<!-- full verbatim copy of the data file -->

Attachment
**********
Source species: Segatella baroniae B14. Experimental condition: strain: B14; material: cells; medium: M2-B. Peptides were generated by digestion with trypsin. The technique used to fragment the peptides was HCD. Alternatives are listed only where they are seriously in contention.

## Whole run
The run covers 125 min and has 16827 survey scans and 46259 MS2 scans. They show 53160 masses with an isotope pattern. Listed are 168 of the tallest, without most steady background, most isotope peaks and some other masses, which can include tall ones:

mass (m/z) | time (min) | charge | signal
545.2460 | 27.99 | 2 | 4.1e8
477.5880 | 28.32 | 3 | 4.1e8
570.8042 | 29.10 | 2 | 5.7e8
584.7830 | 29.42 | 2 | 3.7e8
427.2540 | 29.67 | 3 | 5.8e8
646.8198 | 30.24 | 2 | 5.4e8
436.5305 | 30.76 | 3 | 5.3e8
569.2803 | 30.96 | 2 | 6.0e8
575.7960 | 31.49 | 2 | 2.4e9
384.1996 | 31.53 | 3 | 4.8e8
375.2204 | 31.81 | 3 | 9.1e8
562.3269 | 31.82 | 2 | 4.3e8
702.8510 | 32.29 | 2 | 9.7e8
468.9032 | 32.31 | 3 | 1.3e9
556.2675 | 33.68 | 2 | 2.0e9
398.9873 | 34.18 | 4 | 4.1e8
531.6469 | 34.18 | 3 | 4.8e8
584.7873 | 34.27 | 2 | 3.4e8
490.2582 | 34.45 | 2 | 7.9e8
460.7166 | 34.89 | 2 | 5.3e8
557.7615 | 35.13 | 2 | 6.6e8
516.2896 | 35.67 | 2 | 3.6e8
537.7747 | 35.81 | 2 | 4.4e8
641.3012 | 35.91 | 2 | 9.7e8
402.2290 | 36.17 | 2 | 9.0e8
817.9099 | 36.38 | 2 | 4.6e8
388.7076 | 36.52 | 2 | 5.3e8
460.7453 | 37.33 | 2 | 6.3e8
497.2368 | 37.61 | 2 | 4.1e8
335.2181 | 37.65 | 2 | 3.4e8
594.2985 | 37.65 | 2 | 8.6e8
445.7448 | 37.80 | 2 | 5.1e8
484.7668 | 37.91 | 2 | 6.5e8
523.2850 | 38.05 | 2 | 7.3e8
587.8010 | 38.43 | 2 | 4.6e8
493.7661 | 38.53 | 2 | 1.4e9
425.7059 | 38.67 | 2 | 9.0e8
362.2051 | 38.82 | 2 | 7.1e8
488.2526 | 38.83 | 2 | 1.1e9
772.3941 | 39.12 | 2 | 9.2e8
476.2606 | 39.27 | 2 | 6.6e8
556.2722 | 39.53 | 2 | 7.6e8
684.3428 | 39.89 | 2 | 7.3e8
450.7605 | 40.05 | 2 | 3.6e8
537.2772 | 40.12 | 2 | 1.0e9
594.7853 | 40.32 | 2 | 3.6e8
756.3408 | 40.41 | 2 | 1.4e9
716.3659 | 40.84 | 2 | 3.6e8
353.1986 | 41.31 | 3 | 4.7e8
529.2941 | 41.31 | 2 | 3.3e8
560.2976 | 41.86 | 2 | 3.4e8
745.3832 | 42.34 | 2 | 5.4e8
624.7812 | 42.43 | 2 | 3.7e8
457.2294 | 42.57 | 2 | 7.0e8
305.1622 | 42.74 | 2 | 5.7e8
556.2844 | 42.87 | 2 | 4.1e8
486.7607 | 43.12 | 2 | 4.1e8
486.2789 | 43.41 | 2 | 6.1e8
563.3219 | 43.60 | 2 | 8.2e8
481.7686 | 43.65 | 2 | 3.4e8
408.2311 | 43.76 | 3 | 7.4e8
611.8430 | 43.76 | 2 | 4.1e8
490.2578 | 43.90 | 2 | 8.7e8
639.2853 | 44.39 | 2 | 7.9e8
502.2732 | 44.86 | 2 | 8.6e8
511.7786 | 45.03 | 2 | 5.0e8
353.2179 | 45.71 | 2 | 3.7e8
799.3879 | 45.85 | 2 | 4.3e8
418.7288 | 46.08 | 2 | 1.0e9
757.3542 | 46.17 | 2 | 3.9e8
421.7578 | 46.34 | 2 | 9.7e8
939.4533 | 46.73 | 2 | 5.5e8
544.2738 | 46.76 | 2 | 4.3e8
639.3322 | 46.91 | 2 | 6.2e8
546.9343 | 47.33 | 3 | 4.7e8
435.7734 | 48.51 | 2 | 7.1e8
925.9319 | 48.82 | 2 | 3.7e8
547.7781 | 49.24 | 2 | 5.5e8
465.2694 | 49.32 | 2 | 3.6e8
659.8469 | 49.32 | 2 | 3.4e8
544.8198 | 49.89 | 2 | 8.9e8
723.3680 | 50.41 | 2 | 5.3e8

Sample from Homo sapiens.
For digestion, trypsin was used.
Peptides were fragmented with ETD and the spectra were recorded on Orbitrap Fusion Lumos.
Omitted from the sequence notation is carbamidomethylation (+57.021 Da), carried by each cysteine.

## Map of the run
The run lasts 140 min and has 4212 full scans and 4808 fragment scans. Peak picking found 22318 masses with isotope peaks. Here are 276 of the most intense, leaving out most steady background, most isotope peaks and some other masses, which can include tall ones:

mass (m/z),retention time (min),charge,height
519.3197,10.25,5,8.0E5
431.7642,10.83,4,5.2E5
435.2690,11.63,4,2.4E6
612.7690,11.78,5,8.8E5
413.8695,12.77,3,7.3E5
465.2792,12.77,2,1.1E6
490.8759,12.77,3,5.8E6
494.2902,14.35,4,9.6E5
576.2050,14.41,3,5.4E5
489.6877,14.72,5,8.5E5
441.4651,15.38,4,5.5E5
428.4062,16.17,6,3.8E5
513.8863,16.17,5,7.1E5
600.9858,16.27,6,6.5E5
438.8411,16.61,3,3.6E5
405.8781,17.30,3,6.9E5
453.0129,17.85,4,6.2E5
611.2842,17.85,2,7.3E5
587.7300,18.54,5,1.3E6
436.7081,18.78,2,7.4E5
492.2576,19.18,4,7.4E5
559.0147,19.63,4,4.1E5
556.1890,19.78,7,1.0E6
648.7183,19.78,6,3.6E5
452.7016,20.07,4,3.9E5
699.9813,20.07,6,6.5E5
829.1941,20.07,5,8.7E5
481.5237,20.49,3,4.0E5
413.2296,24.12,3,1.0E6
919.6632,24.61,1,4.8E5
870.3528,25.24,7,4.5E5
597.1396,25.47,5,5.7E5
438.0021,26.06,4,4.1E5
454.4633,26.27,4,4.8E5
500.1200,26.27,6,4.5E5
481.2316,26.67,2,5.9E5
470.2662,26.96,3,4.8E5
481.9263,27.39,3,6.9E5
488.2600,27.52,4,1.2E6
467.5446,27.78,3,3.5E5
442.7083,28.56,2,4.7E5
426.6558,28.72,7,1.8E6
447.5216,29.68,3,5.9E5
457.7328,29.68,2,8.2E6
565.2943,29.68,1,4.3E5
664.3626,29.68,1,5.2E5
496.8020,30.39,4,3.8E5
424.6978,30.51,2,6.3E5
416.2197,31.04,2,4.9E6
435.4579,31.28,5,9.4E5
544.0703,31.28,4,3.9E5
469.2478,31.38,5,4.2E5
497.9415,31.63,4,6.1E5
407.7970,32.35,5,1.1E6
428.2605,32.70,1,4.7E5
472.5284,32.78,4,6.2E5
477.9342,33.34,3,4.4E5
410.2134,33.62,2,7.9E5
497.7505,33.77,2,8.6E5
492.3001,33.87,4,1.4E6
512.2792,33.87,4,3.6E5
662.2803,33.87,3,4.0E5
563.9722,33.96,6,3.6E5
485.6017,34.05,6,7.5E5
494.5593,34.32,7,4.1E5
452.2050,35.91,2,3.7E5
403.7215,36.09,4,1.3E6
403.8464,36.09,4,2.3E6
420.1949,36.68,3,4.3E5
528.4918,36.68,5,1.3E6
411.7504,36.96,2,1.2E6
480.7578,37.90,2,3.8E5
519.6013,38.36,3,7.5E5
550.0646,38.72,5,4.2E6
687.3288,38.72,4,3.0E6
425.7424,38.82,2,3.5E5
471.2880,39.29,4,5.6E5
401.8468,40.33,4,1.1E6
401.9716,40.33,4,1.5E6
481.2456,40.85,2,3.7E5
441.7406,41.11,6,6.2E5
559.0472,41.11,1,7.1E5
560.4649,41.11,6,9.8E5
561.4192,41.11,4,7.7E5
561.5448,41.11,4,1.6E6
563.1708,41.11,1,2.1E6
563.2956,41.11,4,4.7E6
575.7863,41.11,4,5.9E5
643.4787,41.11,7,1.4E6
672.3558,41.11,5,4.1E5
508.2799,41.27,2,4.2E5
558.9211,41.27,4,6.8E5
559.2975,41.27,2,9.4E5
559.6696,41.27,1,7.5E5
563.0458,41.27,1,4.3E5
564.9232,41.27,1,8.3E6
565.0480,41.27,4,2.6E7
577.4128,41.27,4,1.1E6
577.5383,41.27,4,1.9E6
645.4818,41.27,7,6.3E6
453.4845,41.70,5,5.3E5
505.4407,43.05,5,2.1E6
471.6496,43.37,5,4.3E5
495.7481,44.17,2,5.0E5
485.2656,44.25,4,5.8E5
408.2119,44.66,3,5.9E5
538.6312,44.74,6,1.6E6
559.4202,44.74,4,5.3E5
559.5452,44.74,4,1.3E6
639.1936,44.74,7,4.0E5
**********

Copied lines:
Source species: Segatella baroniae B14. Experimental condition: strain: B14; material: cells; medium: M2-B. Peptides were generated by digestion with trypsin. The technique used to fragment the peptides was HCD. Alternatives are listed only where they are seriously in contention.

## Whole run
The run covers 125 min and has 16827 survey scans and 46259 MS2 scans. They show 53160 masses with an isotope pattern. Listed are 168 of the tallest, without most steady background, most isotope peaks and some other masses, which can include tall ones:

mass (m/z) | time (min) | charge | signal
545.2460 | 27.99 | 2 | 4.1e8
477.5880 | 28.32 | 3 | 4.1e8
570.8042 | 29.10 | 2 | 5.7e8
584.7830 | 29.42 | 2 | 3.7e8
427.2540 | 29.67 | 3 | 5.8e8
646.8198 | 30.24 | 2 | 5.4e8
436.5305 | 30.76 | 3 | 5.3e8
569.2803 | 30.96 | 2 | 6.0e8
575.7960 | 31.49 | 2 | 2.4e9
384.1996 | 31.53 | 3 | 4.8e8
375.2204 | 31.81 | 3 | 9.1e8
562.3269 | 31.82 | 2 | 4.3e8
702.8510 | 32.29 | 2 | 9.7e8
468.9032 | 32.31 | 3 | 1.3e9
556.2675 | 33.68 | 2 | 2.0e9
398.9873 | 34.18 | 4 | 4.1e8
531.6469 | 34.18 | 3 | 4.8e8
584.7873 | 34.27 | 2 | 3.4e8
490.2582 | 34.45 | 2 | 7.9e8
460.7166 | 34.89 | 2 | 5.3e8
557.7615 | 35.13 | 2 | 6.6e8
516.2896 | 35.67 | 2 | 3.6e8
537.7747 | 35.81 | 2 | 4.4e8
641.3012 | 35.91 | 2 | 9.7e8
402.2290 | 36.17 | 2 | 9.0e8
817.9099 | 36.38 | 2 | 4.6e8
388.7076 | 36.52 | 2 | 5.3e8
460.7453 | 37.33 | 2 | 6.3e8
497.2368 | 37.61 | 2 | 4.1e8
335.2181 | 37.65 | 2 | 3.4e8
594.2985 | 37.65 | 2 | 8.6e8
445.7448 | 37.80 | 2 | 5.1e8
484.7668 | 37.91 | 2 | 6.5e8
523.2850 | 38.05 | 2 | 7.3e8
587.8010 | 38.43 | 2 | 4.6e8
493.7661 | 38.53 | 2 | 1.4e9
425.7059 | 38.67 | 2 | 9.0e8
362.2051 | 38.82 | 2 | 7.1e8
488.2526 | 38.83 | 2 | 1.1e9
772.3941 | 39.12 | 2 | 9.2e8
476.2606 | 39.27 | 2 | 6.6e8
556.2722 | 39.53 | 2 | 7.6e8
684.3428 | 39.89 | 2 | 7.3e8
450.7605 | 40.05 | 2 | 3.6e8
537.2772 | 40.12 | 2 | 1.0e9
594.7853 | 40.32 | 2 | 3.6e8
756.3408 | 40.41 | 2 | 1.4e9
716.3659 | 40.84 | 2 | 3.6e8
353.1986 | 41.31 | 3 | 4.7e8
529.2941 | 41.31 | 2 | 3.3e8
560.2976 | 41.86 | 2 | 3.4e8
745.3832 | 42.34 | 2 | 5.4e8
624.7812 | 42.43 | 2 | 3.7e8
457.2294 | 42.57 | 2 | 7.0e8
305.1622 | 42.74 | 2 | 5.7e8
556.2844 | 42.87 | 2 | 4.1e8
486.7607 | 43.12 | 2 | 4.1e8
486.2789 | 43.41 | 2 | 6.1e8
563.3219 | 43.60 | 2 | 8.2e8
481.7686 | 43.65 | 2 | 3.4e8
408.2311 | 43.76 | 3 | 7.4e8
611.8430 | 43.76 | 2 | 4.1e8
490.2578 | 43.90 | 2 | 8.7e8
639.2853 | 44.39 | 2 | 7.9e8
502.2732 | 44.86 | 2 | 8.6e8
511.7786 | 45.03 | 2 | 5.0e8
353.2179 | 45.71 | 2 | 3.7e8
799.3879 | 45.85 | 2 | 4.3e8
418.7288 | 46.08 | 2 | 1.0e9
757.3542 | 46.17 | 2 | 3.9e8
421.7578 | 46.34 | 2 | 9.7e8
939.4533 | 46.73 | 2 | 5.5e8
544.2738 | 46.76 | 2 | 4.3e8
639.3322 | 46.91 | 2 | 6.2e8
546.9343 | 47.33 | 3 | 4.7e8
435.7734 | 48.51 | 2 | 7.1e8
925.9319 | 48.82 | 2 | 3.7e8
547.7781 | 49.24 | 2 | 5.5e8
465.2694 | 49.32 | 2 | 3.6e8
659.8469 | 49.32 | 2 | 3.4e8
544.8198 | 49.89 | 2 | 8.9e8
723.3680 | 50.41 | 2 | 5.3e8

Sample from Homo sapiens.
For digestion, trypsin was used.
Peptides were fragmented with ETD and the spectra were recorded on Orbitrap Fusion Lumos.
Omitted from the sequence notation is carbamidomethylation (+57.021 Da), carried by each cysteine.

## Map of the run
The run lasts 140 min and has 4212 full scans and 4808 fragment scans. Peak picking found 22318 masses with isotope peaks. Here are 276 of the most intense, leaving out most steady background, most isotope peaks and some other masses, which can include tall ones:

mass (m/z),retention time (min),charge,height
519.3197,10.25,5,8.0E5
431.7642,10.83,4,5.2E5
435.2690,11.63,4,2.4E6
612.7690,11.78,5,8.8E5
413.8695,12.77,3,7.3E5
465.2792,12.77,2,1.1E6
490.8759,12.77,3,5.8E6
494.2902,14.35,4,9.6E5
576.2050,14.41,3,5.4E5
489.6877,14.72,5,8.5E5
441.4651,15.38,4,5.5E5
428.4062,16.17,6,3.8E5
513.8863,16.17,5,7.1E5
600.9858,16.27,6,6.5E5
438.8411,16.61,3,3.6E5
405.8781,17.30,3,6.9E5
453.0129,17.85,4,6.2E5
611.2842,17.85,2,7.3E5
587.7300,18.54,5,1.3E6
436.7081,18.78,2,7.4E5
492.2576,19.18,4,7.4E5
559.0147,19.63,4,4.1E5
556.1890,19.78,7,1.0E6
648.7183,19.78,6,3.6E5
452.7016,20.07,4,3.9E5
699.9813,20.07,6,6.5E5
829.1941,20.07,5,8.7E5
481.5237,20.49,3,4.0E5
413.2296,24.12,3,1.0E6
919.6632,24.61,1,4.8E5
870.3528,25.24,7,4.5E5
597.1396,25.47,5,5.7E5
438.0021,26.06,4,4.1E5
454.4633,26.27,4,4.8E5
500.1200,26.27,6,4.5E5
481.2316,26.67,2,5.9E5
470.2662,26.96,3,4.8E5
481.9263,27.39,3,6.9E5
488.2600,27.52,4,1.2E6
467.5446,27.78,3,3.5E5
442.7083,28.56,2,4.7E5
426.6558,28.72,7,1.8E6
447.5216,29.68,3,5.9E5
457.7328,29.68,2,8.2E6
565.2943,29.68,1,4.3E5
664.3626,29.68,1,5.2E5
496.8020,30.39,4,3.8E5
424.6978,30.51,2,6.3E5
416.2197,31.04,2,4.9E6
435.4579,31.28,5,9.4E5
544.0703,31.28,4,3.9E5
469.2478,31.38,5,4.2E5
497.9415,31.63,4,6.1E5
407.7970,32.35,5,1.1E6
428.2605,32.70,1,4.7E5
472.5284,32.78,4,6.2E5
477.9342,33.34,3,4.4E5
410.2134,33.62,2,7.9E5
497.7505,33.77,2,8.6E5
492.3001,33.87,4,1.4E6
512.2792,33.87,4,3.6E5
662.2803,33.87,3,4.0E5
563.9722,33.96,6,3.6E5
485.6017,34.05,6,7.5E5
494.5593,34.32,7,4.1E5
452.2050,35.91,2,3.7E5
403.7215,36.09,4,1.3E6
403.8464,36.09,4,2.3E6
420.1949,36.68,3,4.3E5
528.4918,36.68,5,1.3E6
411.7504,36.96,2,1.2E6
480.7578,37.90,2,3.8E5
519.6013,38.36,3,7.5E5
550.0646,38.72,5,4.2E6
687.3288,38.72,4,3.0E6
425.7424,38.82,2,3.5E5
471.2880,39.29,4,5.6E5
401.8468,40.33,4,1.1E6
401.9716,40.33,4,1.5E6
481.2456,40.85,2,3.7E5
441.7406,41.11,6,6.2E5
559.0472,41.11,1,7.1E5
560.4649,41.11,6,9.8E5
561.4192,41.11,4,7.7E5
561.5448,41.11,4,1.6E6
563.1708,41.11,1,2.1E6
563.2956,41.11,4,4.7E6
575.7863,41.11,4,5.9E5
643.4787,41.11,7,1.4E6
672.3558,41.11,5,4.1E5
508.2799,41.27,2,4.2E5
558.9211,41.27,4,6.8E5
559.2975,41.27,2,9.4E5
559.6696,41.27,1,7.5E5
563.0458,41.27,1,4.3E5
564.9232,41.27,1,8.3E6
565.0480,41.27,4,2.6E7
577.4128,41.27,4,1.1E6
577.5383,41.27,4,1.9E6
645.4818,41.27,7,6.3E6
453.4845,41.70,5,5.3E5
505.4407,43.05,5,2.1E6
471.6496,43.37,5,4.3E5
495.7481,44.17,2,5.0E5
485.2656,44.25,4,5.8E5
408.2119,44.66,3,5.9E5
538.6312,44.74,6,1.6E6
559.4202,44.74,4,5.3E5
559.5452,44.74,4,1.3E6
639.1936,44.74,7,4.0E5